By Matthew Boyle
GBP rates have fallen this morning across the board as a release of GDP data shows a significant slowdown in July. Figures showed a fall in GDP by -0.5%, far greater than the -0.2% expected. This figure erodes much of the previous positive figures seen earlier this year, making yearly growth almost flat now and so raising concerns that the UK could be entering a period of stagflation – high inflation and falling growth.
It was the services sector that was the main source of the overall slowdown, slowing by 0.5% in July after growth of 0.2% in June. Whilst the strike action by NHS doctors and resulting appointment cancellations can be largely blamed for this, production output also fell in July by 0.7% after growth of 1.8% in June.
These poor figures combined with data yesterday that showed the rate of unemployment in the UK is gathering pace and now sits at the highest level in 2 years are serious cause for concern with many economists fearing with Stagflation apparent that a recession is around the corner.
Whilst the Bank of England meet later this month and are widely expected to raise rates for the final and now 15th time, the slowdown in GDP and inflation is exerting downward pressure on the Bond and yield markets – areas which help buoy the Pound and is one of main reasons exchange rates have remained high. While the BoE look to be coming to an end of their rate hike programme the ECB, having started theirs 6 months later, press on.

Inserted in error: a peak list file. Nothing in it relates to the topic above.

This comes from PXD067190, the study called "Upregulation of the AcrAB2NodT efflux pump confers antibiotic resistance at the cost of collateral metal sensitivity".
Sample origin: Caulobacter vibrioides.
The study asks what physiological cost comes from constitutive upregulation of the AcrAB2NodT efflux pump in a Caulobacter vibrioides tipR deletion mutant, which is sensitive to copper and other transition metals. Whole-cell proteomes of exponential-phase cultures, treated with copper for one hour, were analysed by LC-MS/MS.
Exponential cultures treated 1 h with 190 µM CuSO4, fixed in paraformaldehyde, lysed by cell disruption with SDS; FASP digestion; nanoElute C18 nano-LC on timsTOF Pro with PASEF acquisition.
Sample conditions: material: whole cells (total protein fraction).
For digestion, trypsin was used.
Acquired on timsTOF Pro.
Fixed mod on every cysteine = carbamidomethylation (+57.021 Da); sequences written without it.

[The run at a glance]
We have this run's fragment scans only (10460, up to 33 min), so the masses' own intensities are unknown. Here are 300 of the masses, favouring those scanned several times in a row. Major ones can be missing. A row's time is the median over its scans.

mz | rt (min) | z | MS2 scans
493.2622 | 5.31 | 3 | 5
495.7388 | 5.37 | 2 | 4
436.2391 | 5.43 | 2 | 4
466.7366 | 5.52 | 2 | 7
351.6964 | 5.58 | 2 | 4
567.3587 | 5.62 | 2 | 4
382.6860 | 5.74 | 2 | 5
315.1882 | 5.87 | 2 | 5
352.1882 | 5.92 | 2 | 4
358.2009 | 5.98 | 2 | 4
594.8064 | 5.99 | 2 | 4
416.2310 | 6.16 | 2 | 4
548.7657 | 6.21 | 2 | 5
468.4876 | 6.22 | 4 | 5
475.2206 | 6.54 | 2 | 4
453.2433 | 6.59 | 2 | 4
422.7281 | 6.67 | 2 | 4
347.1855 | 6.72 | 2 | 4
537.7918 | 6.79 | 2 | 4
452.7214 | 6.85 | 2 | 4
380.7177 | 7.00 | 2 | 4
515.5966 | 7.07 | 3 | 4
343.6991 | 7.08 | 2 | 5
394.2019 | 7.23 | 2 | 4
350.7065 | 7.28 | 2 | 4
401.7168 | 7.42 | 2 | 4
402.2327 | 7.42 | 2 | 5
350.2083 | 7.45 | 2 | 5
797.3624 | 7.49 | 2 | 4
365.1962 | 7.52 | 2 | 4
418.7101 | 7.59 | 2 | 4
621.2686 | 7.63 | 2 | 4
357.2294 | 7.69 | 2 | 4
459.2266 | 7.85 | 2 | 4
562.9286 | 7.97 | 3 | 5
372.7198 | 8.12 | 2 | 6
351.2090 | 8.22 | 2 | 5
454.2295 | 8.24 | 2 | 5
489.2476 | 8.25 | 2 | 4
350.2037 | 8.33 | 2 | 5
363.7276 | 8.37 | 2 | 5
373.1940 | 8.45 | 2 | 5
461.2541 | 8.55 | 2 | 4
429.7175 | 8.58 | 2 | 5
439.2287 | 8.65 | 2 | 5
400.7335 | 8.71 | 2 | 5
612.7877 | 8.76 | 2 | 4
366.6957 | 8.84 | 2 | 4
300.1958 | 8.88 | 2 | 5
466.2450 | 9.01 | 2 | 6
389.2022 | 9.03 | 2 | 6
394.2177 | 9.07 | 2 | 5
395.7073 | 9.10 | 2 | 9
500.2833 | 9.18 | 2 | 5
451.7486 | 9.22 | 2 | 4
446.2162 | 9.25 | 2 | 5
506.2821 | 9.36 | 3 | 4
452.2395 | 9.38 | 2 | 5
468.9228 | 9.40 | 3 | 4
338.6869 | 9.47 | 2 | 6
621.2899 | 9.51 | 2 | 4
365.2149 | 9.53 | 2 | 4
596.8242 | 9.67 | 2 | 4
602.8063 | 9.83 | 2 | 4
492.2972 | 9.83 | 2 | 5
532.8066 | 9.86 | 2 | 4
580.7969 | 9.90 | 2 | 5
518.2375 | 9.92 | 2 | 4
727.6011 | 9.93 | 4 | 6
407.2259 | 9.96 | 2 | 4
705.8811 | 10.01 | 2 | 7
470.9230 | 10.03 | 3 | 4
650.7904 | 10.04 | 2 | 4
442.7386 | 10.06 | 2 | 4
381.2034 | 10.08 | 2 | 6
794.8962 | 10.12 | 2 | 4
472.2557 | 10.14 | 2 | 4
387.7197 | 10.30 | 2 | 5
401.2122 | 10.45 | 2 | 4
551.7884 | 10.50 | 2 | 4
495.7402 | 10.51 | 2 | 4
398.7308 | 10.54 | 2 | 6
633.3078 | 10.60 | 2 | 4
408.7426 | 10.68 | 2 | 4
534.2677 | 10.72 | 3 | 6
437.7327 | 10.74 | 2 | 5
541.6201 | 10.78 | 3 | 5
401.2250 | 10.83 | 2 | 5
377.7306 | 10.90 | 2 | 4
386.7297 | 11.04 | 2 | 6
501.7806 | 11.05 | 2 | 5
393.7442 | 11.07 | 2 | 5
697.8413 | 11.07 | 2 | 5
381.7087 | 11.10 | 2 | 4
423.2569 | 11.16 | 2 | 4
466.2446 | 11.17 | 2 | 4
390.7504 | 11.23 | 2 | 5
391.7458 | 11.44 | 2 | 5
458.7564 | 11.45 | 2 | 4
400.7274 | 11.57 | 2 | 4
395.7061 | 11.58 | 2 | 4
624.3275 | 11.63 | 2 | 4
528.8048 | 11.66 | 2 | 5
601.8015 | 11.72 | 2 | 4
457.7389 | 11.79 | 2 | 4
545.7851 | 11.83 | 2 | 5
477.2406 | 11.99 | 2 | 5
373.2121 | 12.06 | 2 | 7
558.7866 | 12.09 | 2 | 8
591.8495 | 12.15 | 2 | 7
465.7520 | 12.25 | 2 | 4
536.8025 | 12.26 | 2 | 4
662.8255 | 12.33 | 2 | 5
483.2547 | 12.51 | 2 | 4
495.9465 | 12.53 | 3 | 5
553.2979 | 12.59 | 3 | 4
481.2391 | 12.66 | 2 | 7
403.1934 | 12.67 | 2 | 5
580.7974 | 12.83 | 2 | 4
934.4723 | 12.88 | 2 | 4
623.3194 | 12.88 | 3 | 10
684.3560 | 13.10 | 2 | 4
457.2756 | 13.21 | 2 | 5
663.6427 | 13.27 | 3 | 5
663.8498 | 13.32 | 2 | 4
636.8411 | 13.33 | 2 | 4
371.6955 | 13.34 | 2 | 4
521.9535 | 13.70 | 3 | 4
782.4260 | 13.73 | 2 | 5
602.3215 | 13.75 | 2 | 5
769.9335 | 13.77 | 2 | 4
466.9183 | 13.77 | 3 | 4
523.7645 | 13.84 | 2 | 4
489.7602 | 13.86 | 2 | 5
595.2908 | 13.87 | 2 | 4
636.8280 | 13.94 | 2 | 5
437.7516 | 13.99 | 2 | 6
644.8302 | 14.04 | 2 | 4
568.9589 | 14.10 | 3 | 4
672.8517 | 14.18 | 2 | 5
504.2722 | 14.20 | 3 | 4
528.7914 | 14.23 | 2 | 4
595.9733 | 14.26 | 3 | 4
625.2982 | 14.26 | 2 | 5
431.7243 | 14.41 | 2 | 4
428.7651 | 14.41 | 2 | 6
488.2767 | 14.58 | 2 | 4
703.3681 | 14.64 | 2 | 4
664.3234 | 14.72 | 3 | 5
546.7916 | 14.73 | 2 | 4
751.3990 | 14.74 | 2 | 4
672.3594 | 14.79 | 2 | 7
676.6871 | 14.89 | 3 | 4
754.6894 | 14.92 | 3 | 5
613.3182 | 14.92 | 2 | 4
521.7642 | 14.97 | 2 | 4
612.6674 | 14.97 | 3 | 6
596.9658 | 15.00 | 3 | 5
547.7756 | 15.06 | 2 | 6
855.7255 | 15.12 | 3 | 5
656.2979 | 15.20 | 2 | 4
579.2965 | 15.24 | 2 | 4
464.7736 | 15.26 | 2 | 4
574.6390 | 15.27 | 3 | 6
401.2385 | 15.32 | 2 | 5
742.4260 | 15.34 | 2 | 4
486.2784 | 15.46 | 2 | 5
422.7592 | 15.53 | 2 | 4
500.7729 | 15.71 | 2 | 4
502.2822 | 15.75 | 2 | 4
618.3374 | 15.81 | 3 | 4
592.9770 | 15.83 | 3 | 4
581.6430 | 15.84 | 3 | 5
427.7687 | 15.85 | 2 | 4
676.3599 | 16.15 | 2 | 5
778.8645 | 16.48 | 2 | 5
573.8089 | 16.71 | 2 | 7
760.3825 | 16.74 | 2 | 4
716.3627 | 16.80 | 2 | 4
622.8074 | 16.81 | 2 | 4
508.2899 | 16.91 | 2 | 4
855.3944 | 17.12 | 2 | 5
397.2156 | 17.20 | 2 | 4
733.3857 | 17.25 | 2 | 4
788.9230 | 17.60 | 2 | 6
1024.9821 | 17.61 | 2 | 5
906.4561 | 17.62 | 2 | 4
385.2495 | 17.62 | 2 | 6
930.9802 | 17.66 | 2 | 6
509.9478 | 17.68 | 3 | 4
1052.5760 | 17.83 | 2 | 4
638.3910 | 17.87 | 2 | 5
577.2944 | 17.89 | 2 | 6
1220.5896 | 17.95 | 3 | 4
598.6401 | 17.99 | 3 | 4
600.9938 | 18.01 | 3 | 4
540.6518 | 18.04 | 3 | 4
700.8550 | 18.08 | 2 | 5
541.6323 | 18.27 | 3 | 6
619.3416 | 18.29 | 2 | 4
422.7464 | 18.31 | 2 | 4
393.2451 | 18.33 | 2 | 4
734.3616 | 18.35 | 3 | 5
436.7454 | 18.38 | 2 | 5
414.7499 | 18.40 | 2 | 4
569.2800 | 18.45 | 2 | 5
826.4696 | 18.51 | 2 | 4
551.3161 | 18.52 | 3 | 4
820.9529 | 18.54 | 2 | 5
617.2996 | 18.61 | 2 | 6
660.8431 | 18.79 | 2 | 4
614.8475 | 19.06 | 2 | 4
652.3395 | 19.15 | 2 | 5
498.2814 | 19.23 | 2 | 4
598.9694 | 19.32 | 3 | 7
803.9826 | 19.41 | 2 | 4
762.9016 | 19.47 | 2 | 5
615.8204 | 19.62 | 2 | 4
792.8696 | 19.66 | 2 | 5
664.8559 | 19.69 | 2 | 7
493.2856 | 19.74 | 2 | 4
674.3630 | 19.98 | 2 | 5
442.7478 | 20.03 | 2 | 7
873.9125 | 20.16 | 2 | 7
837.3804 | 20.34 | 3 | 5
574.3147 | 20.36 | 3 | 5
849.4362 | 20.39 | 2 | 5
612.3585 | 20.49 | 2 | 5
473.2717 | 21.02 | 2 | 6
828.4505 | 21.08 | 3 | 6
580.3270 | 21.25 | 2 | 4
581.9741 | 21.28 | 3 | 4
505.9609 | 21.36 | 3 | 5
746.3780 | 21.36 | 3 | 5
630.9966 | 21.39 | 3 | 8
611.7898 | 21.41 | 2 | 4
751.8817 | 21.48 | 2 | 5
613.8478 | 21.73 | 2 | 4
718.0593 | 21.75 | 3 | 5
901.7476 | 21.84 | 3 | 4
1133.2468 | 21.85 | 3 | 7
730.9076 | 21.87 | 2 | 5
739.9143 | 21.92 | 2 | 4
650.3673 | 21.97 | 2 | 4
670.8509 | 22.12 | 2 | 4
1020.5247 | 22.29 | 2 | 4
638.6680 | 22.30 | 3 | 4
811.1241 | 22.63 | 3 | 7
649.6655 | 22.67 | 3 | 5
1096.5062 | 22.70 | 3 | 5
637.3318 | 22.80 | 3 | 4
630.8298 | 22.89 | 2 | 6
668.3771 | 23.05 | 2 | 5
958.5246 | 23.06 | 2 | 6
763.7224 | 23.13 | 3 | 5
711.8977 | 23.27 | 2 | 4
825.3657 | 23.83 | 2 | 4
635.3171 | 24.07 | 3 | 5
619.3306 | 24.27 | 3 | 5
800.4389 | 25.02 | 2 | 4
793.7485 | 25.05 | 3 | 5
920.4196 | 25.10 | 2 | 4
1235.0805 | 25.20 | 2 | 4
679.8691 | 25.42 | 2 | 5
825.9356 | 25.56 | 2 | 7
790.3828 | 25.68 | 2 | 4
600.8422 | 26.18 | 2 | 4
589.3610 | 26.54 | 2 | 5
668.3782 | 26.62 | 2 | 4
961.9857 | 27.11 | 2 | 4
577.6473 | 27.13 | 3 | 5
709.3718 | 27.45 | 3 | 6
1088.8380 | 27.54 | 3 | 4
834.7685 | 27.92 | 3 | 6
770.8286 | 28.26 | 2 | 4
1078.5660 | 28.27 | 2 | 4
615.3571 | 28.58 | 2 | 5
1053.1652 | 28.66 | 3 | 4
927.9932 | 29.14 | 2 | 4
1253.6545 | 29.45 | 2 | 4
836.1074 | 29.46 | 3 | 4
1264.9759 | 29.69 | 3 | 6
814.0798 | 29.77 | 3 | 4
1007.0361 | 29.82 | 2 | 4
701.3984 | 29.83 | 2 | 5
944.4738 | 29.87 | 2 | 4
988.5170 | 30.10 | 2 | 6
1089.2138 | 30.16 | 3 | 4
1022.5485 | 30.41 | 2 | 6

Consequently, we might expect this to encourage EUR strength in the coming months with the lure of increasing rates in bond and yield markets attracting foreign investment.
The ECB meet this Thursday for their rate announcement, and whilst previously it was thought they might not raise this month, reports suggest inflation may still be on the rise in Europe. A pricing back in of a hike will only increase downward pressure to GBP>EUR rates.
So as the BoE slow down, the ECB seem to be picking up pace. With UK recession lurking in the background this could result in a tipping point being reached where the recent near 12-month high rates plummet.
To add to these GBP woes as the recent heatwave and UK summer come to an end the autumn weather sets, and with it the need for people and businesses alike to turn their heating on and again feel the burn of high energy prices, further squeezing the UK economy.
So sadly it might be a question of “when” now rather than “if” tipping point will be reached and rates will fall.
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